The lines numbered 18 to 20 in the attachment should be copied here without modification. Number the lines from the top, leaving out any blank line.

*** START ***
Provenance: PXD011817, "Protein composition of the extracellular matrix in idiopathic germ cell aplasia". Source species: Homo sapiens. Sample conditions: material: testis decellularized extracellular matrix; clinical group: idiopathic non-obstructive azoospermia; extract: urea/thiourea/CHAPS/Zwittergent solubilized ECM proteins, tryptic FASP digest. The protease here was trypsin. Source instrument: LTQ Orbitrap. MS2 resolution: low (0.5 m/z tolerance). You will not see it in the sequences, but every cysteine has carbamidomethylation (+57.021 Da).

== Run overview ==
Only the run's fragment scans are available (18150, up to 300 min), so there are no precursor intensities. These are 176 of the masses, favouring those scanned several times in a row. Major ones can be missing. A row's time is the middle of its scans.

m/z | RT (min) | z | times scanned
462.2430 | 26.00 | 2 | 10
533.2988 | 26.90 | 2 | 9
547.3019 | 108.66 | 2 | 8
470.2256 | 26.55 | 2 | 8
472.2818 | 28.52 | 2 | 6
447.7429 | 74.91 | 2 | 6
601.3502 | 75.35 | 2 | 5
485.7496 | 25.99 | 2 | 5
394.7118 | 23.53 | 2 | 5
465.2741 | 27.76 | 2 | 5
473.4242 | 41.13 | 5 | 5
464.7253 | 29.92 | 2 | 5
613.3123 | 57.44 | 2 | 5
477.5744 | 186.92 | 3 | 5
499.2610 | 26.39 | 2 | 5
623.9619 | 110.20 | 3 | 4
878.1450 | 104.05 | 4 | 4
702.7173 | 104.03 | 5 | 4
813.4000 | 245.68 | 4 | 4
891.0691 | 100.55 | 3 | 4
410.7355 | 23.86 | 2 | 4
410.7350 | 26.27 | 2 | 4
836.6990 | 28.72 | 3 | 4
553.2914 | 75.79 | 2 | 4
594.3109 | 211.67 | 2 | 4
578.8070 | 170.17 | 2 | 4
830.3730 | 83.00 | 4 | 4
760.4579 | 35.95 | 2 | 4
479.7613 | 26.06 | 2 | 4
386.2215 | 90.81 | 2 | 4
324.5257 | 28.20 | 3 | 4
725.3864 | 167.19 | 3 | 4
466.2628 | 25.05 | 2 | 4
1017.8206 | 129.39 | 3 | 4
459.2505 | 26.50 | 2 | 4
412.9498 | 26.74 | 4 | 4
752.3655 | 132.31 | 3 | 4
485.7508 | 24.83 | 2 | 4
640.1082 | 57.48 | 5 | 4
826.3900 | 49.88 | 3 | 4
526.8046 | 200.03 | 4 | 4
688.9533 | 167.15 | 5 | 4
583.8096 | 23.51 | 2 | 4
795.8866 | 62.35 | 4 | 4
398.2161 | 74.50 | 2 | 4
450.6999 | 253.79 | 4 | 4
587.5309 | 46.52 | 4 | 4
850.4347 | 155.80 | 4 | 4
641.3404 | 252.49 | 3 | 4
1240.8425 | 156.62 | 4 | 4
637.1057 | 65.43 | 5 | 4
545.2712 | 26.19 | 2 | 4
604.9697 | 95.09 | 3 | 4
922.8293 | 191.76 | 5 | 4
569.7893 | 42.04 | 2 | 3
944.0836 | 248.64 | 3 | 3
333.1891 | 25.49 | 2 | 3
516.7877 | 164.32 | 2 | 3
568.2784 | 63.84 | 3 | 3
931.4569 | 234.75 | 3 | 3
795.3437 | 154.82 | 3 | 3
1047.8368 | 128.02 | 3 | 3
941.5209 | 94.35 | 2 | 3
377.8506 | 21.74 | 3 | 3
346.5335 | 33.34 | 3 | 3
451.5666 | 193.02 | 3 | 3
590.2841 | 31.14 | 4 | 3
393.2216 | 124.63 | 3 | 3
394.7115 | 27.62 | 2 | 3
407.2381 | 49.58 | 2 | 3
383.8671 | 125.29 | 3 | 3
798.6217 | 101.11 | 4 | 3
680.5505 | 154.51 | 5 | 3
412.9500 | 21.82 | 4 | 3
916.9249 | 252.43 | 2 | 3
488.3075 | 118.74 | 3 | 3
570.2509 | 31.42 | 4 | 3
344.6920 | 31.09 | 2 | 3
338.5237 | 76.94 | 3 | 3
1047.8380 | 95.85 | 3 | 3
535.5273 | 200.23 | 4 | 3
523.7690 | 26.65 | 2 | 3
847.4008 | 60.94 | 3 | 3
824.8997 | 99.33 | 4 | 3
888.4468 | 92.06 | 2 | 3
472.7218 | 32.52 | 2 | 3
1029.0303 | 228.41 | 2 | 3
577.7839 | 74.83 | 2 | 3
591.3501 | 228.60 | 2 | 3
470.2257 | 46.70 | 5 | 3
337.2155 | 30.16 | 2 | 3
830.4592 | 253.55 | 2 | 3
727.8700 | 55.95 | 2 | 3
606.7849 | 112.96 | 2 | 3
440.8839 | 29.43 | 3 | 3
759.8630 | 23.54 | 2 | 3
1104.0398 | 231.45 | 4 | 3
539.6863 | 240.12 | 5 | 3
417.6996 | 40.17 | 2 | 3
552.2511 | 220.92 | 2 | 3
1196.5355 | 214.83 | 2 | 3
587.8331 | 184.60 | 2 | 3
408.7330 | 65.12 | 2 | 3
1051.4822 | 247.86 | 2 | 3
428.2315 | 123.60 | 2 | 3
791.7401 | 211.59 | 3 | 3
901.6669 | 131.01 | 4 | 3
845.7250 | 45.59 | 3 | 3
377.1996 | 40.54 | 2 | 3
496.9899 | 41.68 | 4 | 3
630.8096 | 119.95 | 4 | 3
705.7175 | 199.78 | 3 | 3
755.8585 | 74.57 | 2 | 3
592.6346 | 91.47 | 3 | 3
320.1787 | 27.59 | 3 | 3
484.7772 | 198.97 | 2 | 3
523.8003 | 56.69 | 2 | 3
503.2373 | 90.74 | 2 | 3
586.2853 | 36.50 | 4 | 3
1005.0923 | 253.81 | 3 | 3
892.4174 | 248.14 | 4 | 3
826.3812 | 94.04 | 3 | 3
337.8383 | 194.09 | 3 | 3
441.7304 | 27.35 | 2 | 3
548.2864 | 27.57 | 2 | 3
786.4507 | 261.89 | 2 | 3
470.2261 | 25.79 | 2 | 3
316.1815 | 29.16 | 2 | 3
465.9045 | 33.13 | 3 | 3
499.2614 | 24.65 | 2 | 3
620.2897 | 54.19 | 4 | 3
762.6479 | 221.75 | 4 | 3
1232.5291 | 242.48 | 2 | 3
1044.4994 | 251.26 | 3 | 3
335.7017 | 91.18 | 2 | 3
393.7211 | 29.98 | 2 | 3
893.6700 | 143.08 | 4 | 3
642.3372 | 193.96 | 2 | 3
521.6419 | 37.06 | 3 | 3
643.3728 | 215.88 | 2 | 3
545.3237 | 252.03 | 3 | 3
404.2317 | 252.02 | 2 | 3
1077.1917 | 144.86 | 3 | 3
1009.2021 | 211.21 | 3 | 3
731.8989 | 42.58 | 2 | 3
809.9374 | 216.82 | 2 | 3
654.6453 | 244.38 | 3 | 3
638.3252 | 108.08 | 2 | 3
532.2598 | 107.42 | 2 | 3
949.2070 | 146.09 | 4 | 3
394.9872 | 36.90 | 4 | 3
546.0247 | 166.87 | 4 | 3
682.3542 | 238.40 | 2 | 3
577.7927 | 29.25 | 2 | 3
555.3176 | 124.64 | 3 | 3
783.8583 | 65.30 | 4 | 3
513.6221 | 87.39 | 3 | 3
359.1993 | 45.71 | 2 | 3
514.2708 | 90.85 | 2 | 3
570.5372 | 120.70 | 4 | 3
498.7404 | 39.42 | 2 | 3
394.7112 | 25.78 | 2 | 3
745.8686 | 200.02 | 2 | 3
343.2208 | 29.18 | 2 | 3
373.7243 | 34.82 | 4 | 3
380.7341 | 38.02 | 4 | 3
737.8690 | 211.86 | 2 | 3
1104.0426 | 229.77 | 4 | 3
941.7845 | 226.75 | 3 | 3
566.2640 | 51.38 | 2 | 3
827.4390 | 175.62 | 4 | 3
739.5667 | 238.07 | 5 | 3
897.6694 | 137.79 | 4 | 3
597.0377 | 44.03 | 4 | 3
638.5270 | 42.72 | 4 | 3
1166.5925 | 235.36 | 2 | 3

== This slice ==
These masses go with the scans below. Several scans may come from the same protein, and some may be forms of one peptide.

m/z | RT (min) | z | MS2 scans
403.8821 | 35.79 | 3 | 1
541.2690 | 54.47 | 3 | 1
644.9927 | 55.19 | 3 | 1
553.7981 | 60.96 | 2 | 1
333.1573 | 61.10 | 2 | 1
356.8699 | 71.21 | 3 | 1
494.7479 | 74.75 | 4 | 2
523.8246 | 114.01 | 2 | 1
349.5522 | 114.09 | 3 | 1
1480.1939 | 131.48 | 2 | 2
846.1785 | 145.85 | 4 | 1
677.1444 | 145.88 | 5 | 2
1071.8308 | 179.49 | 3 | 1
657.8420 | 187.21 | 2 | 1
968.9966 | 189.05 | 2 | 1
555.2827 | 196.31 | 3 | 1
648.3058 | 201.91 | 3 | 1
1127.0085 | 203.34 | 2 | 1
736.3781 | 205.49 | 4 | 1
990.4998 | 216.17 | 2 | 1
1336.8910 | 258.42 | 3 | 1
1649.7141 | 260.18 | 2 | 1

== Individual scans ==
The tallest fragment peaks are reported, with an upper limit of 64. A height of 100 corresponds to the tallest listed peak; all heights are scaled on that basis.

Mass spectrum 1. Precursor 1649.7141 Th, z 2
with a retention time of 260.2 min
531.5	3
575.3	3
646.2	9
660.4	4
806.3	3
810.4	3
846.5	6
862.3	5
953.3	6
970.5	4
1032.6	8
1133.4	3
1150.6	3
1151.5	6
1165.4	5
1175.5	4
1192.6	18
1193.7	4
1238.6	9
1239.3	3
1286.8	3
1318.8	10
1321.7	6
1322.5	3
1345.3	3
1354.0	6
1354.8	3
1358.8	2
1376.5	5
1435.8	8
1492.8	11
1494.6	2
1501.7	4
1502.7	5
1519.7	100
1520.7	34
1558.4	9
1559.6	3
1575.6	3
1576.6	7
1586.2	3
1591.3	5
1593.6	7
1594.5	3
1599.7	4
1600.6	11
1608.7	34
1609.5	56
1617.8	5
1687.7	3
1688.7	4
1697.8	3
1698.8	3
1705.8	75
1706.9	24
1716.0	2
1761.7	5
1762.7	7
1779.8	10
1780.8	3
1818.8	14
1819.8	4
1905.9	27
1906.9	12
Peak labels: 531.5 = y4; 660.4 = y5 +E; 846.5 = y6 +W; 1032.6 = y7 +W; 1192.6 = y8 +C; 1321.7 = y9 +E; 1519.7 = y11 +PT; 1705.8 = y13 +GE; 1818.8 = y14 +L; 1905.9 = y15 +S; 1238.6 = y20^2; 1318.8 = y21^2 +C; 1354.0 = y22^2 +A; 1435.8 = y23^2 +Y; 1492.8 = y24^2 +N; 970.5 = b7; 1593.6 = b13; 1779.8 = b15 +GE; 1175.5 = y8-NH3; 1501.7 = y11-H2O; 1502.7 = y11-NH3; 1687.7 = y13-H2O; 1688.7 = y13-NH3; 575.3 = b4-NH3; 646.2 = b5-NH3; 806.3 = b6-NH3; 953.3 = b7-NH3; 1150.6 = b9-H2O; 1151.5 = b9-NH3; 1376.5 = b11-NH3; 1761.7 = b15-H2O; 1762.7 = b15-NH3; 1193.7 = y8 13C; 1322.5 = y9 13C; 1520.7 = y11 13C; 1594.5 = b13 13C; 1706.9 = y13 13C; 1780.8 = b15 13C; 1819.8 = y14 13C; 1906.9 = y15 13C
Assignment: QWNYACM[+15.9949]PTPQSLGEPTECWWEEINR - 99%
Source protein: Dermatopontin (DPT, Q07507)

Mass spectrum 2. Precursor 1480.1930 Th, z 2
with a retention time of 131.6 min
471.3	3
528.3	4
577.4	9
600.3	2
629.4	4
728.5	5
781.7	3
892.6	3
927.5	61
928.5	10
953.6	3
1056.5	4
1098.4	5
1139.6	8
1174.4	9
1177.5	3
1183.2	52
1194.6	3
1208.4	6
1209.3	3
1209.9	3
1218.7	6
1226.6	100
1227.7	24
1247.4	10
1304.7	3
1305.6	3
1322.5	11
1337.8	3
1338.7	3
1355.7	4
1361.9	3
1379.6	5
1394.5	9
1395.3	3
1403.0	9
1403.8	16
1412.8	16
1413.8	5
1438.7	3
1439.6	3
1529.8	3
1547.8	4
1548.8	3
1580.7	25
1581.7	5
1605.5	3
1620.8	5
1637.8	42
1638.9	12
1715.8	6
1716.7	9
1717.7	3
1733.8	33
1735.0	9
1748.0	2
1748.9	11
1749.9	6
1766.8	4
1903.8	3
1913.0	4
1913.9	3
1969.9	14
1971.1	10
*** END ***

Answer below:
477.5744 | 186.92 | 3 | 5
499.2610 | 26.39 | 2 | 5
623.9619 | 110.20 | 3 | 4